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Anticipatory grief in the time of a global pandemic is focused on the sudden loss of security.  Anticipatory grief is that gut feeling we get about what the future holds, when uncertainty reigns.  We are grieving in anticipation of the loss we expect will happen.  We are circling the center of grief before the loss has occurred.  When a spouse knows that her husband will die, she anticipates the grief well in advance, in hopes that it won’t hit as hard.  But, inevitably, it does hit hard, whether you anticipate the loss or not.  The uncertainty and powerlessness over security in a global pandemic, builds into anticipatory grief and makes us catastrophize.  This uncertainty in our future, increases the fears of helplessness that leads us to spiral into a deep hole of anxiety.  We have lost our virtual safety net and we are frightened, scared, and to top it all off, sheltering in place in seclusion.  Widows know that grief is isolating, but living under quarantine exacerbates the agony of loneliness. 

The word trauma is derived from the Greek word meaning wound.  The Greeks meant it more in the physical sense.  But in this pandemic, trauma deals with our emotional wounds as well.  This is not PTSD.  This is trauma in the here and now, and we are experiencing our trauma over and over again.  We see the news and our trauma increases tenfold.  We speak to friends and hear of how many people are sick, and we are terrified. 

In addition to our anticipatory grief, we have ambiguous losses.  As widows, we need to look forward to events that bring together family and friends.  We know our safety is precarious but we also miss the social interaction of events, dinners, and touching those we love.  Social distancing has hit us hard.  We are anticipating the loss of our planned vacations, canceled dinner parties, graduations, or weddings.  We grieve these losses profoundly.  We have lost our personal freedom to move about in public; our job; our income; and the ability to touch others.  We are feeling the losses over and over again and it takes a toll on our psyche.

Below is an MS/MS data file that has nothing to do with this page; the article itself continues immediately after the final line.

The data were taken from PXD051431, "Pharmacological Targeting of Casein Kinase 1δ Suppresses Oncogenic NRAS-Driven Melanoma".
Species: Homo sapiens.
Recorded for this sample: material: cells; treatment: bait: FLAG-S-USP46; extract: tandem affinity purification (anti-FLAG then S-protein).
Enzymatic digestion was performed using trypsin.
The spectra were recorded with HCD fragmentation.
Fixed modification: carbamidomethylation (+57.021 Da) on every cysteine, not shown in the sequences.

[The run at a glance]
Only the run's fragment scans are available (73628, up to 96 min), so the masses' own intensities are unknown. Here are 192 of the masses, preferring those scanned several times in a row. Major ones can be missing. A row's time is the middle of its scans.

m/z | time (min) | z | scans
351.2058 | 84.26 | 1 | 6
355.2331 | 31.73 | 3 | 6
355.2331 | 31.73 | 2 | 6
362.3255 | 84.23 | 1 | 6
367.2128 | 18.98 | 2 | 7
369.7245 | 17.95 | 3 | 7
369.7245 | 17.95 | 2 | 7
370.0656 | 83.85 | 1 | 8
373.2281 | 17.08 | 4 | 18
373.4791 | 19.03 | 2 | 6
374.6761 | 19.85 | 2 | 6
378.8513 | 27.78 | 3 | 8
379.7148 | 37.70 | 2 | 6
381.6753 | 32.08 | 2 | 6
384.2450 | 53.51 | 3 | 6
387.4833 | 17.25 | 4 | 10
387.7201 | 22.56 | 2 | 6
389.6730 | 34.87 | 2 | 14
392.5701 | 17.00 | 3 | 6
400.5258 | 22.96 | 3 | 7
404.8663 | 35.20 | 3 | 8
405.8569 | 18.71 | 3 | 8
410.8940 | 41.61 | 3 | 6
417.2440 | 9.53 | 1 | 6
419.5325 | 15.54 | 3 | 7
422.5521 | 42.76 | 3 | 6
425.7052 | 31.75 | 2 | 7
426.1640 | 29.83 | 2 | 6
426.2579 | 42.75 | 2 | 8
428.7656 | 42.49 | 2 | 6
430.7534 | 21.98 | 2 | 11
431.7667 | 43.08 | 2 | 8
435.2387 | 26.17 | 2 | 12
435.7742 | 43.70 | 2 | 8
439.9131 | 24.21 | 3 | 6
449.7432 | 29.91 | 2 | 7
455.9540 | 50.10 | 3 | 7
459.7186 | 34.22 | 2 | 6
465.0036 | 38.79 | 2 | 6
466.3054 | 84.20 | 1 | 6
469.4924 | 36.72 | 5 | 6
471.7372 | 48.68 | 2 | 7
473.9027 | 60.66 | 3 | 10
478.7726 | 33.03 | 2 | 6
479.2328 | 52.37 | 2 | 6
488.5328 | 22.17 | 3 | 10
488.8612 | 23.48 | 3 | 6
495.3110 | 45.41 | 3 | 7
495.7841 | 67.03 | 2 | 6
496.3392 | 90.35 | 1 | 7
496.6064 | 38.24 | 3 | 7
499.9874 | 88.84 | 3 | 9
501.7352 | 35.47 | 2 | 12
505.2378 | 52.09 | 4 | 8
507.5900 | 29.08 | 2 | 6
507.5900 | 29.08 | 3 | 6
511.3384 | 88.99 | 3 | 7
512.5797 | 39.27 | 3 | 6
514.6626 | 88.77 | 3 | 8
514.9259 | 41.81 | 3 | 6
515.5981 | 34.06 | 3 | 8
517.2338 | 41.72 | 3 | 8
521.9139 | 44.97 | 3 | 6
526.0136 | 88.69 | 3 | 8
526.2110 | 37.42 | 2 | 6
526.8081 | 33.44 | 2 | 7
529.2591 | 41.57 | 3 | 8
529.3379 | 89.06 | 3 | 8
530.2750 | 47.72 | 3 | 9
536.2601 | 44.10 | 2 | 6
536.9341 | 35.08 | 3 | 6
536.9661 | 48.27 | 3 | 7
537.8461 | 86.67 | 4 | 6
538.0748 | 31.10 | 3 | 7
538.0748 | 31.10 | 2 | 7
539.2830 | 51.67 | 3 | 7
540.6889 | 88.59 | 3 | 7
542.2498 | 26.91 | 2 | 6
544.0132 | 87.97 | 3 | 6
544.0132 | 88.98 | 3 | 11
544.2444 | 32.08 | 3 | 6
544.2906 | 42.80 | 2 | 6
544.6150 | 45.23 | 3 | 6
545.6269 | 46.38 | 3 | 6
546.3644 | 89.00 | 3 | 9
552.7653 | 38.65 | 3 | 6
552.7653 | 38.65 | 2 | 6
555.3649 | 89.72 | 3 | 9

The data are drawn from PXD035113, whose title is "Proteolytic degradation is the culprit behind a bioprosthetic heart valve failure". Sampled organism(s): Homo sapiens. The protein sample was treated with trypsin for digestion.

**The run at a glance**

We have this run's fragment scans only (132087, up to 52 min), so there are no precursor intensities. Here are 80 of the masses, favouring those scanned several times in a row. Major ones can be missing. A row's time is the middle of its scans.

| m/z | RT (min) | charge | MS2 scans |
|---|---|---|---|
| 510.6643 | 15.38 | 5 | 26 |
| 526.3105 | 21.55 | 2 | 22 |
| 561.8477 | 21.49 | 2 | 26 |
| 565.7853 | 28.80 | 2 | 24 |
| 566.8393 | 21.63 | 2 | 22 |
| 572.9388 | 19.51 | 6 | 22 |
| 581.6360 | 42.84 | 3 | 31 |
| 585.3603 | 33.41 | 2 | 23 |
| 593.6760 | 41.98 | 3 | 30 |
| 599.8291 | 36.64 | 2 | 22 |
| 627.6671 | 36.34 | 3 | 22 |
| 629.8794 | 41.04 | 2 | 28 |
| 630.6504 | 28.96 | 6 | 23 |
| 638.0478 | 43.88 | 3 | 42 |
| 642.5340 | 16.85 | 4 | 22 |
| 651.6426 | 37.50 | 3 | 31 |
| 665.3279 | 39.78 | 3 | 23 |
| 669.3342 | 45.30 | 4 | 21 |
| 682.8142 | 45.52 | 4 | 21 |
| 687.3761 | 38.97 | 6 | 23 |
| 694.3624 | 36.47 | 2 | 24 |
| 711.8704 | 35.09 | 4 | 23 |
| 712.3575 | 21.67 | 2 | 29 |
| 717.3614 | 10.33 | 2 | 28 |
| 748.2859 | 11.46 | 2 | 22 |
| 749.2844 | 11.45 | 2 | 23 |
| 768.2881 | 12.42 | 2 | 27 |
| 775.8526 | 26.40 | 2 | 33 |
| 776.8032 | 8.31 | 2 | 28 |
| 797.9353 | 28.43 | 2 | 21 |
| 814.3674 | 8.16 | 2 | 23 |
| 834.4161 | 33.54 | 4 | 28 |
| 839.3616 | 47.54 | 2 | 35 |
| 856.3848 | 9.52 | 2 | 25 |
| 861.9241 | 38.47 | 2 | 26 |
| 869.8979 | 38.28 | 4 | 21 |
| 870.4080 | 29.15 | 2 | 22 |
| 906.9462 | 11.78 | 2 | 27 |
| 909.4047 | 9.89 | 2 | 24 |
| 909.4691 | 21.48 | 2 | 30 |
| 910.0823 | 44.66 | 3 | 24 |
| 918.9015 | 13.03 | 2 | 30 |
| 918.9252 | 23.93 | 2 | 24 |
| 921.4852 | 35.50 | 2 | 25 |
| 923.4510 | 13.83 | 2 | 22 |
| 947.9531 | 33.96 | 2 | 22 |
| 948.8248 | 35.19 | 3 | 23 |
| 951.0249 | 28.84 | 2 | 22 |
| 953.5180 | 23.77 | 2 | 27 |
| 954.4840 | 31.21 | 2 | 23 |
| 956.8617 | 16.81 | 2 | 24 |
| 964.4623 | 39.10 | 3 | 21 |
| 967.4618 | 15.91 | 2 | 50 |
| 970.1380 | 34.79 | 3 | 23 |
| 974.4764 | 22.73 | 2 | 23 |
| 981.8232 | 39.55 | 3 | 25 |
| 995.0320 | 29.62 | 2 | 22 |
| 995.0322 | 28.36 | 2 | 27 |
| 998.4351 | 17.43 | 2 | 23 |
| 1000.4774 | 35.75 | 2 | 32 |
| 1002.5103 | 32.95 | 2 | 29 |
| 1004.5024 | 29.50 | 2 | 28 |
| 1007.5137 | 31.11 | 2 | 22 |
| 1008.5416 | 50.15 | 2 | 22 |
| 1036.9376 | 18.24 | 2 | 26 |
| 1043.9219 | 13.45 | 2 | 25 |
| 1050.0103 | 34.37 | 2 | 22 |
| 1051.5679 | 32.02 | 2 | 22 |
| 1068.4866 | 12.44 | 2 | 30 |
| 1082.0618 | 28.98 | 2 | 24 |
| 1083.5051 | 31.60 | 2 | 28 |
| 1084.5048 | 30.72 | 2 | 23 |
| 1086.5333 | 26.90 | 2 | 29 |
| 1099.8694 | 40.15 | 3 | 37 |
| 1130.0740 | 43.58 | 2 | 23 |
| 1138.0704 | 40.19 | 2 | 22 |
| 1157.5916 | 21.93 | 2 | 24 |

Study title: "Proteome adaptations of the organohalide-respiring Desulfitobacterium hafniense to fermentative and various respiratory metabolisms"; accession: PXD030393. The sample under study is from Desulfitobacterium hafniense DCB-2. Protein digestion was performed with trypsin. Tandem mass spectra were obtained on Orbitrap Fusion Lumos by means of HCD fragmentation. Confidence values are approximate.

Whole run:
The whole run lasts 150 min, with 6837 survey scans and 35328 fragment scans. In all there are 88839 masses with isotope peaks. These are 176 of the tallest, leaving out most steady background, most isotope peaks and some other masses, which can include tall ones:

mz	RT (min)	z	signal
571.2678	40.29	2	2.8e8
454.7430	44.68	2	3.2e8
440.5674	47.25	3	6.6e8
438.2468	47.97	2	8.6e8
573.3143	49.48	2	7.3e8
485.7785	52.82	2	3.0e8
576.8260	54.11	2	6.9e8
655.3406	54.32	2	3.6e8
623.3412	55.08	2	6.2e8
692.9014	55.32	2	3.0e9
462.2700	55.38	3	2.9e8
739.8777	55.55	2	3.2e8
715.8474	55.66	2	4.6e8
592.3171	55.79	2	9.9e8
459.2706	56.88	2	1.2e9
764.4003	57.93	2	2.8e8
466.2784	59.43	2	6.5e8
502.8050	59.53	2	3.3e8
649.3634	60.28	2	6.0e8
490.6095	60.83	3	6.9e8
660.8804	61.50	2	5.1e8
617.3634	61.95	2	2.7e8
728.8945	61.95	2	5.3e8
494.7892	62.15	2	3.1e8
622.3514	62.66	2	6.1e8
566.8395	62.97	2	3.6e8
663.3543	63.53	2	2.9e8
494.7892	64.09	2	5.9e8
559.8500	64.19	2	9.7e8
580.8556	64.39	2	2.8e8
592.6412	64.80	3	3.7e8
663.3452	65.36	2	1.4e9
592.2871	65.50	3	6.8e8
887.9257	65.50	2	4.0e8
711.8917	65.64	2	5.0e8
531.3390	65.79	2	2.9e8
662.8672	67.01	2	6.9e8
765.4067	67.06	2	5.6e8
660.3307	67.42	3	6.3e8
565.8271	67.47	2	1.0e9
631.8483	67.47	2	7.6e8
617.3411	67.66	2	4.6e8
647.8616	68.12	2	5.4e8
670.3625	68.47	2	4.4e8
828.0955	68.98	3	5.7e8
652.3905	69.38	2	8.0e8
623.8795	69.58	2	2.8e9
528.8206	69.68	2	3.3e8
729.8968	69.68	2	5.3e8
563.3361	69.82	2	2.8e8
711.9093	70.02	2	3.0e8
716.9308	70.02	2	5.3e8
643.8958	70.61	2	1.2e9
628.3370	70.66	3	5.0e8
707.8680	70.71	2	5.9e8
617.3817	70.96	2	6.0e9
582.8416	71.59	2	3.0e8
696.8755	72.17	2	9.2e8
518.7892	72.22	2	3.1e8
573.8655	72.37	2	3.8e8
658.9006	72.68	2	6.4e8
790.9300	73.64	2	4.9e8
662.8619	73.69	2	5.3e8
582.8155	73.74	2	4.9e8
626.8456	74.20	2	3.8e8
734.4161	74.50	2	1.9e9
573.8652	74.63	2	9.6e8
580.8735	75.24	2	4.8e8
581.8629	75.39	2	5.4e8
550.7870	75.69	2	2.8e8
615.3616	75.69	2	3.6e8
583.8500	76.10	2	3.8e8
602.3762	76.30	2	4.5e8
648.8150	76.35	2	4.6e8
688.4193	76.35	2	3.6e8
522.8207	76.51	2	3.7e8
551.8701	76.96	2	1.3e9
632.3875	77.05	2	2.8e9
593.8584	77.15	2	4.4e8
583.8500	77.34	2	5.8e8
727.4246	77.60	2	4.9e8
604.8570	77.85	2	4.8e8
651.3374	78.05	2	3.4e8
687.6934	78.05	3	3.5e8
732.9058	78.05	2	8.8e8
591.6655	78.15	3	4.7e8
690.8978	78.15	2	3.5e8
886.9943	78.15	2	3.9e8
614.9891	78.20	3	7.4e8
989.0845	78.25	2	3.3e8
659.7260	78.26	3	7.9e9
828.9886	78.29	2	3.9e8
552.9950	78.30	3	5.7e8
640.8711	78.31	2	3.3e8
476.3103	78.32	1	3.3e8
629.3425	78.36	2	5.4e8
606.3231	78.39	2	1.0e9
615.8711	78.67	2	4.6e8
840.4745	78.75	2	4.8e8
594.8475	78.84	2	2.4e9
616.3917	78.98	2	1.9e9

Despite the fact that our losses are deep and heartfelt, we know that there are a few things we can do to lessen the pain.  We know life is really unfair and cruel, but we also know how to marshal our resources to find our way through the sadness.  We have come through the loss of our spouses, so we have faith that we can move forward through the inner strength that we discovered after our trauma.

Here are a few suggestions to help widows, widowers, or any of us feeling the anticipation of grief:

  • Turn off the news! The stress of watching aggravates to the max.  Instead watch old movies or good shows on Netflix like Unorthodox, Vanity Fair on Amazon Prime, or America on Hulu.
  • Phone a friend, Face Time a friend, or Zoom with friends or family. Keep in contact emotionally via your computer, phone or tablet.  I regularly visit my friend in New York via Face Time and we even have a cocktail or two while we are recounting the tales of our boring days. Alcohol consumption is up 50 percent for good reason.
  • Meditate and breathe through the angst. Again, no news in the background.  Only wind chimes, or woo woo music acceptable.
  • Play Words With Friends, or other games with pals on the internet. Text messages to your opponents like “good word,” “how are you coping,“ or “oops you opened a triple for me, thanks!”
  • Exercise, exercise, exercise! We know that exercise boosts positivity. Go for a walk with a mask; find a yoga class on the internet; or just do push-ups or exercises in your home. 
  • Find a fun project like making your own masks out of bandanas.
  • Make a list of projects for the day. Hey, my list starts with taking a shower!  Give yourself a manicure or a pedicure; sort your sock drawer; bake bread (if you can score some flour and yeast); and clean, clean, clean!
  • Express your emotions openly! This crisis has shown us we must show our appreciation for others in the here and now!  Send flowers to a friend.  Remember you are keeping local florists afloat.
  • Share five things that make you grateful each day. It can be a meatball sandwich or the fact that you have survived to see another day in this pandemic.
  • Smile at people on your walks. I promise you won’t weird them out.  They expect you to wave. 
  • Clarify your priorities. Don’t sweat the small stuff. 
  • Heal your relationships. Show little kindnesses to one another.
  • Keep your diet healthy. Good luck with this one.  OK, try not to stress eat!
  • Get enough sleep even though this might be the hardest task of all!
  • Try to shape your attitude towards a more positive tone. If you limit the amount of news watched, this is an easier task.
  • Show your love. Let someone you care for know that you love them and are thankful they are in your life.


“The most important thing in life is to learn how to give out love, and to let it come in.”

– Morrie Schwartz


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Please feel free to contact me via my website: If you would like to sign up for my blogs follow this link:

And if you would like to buy my new book:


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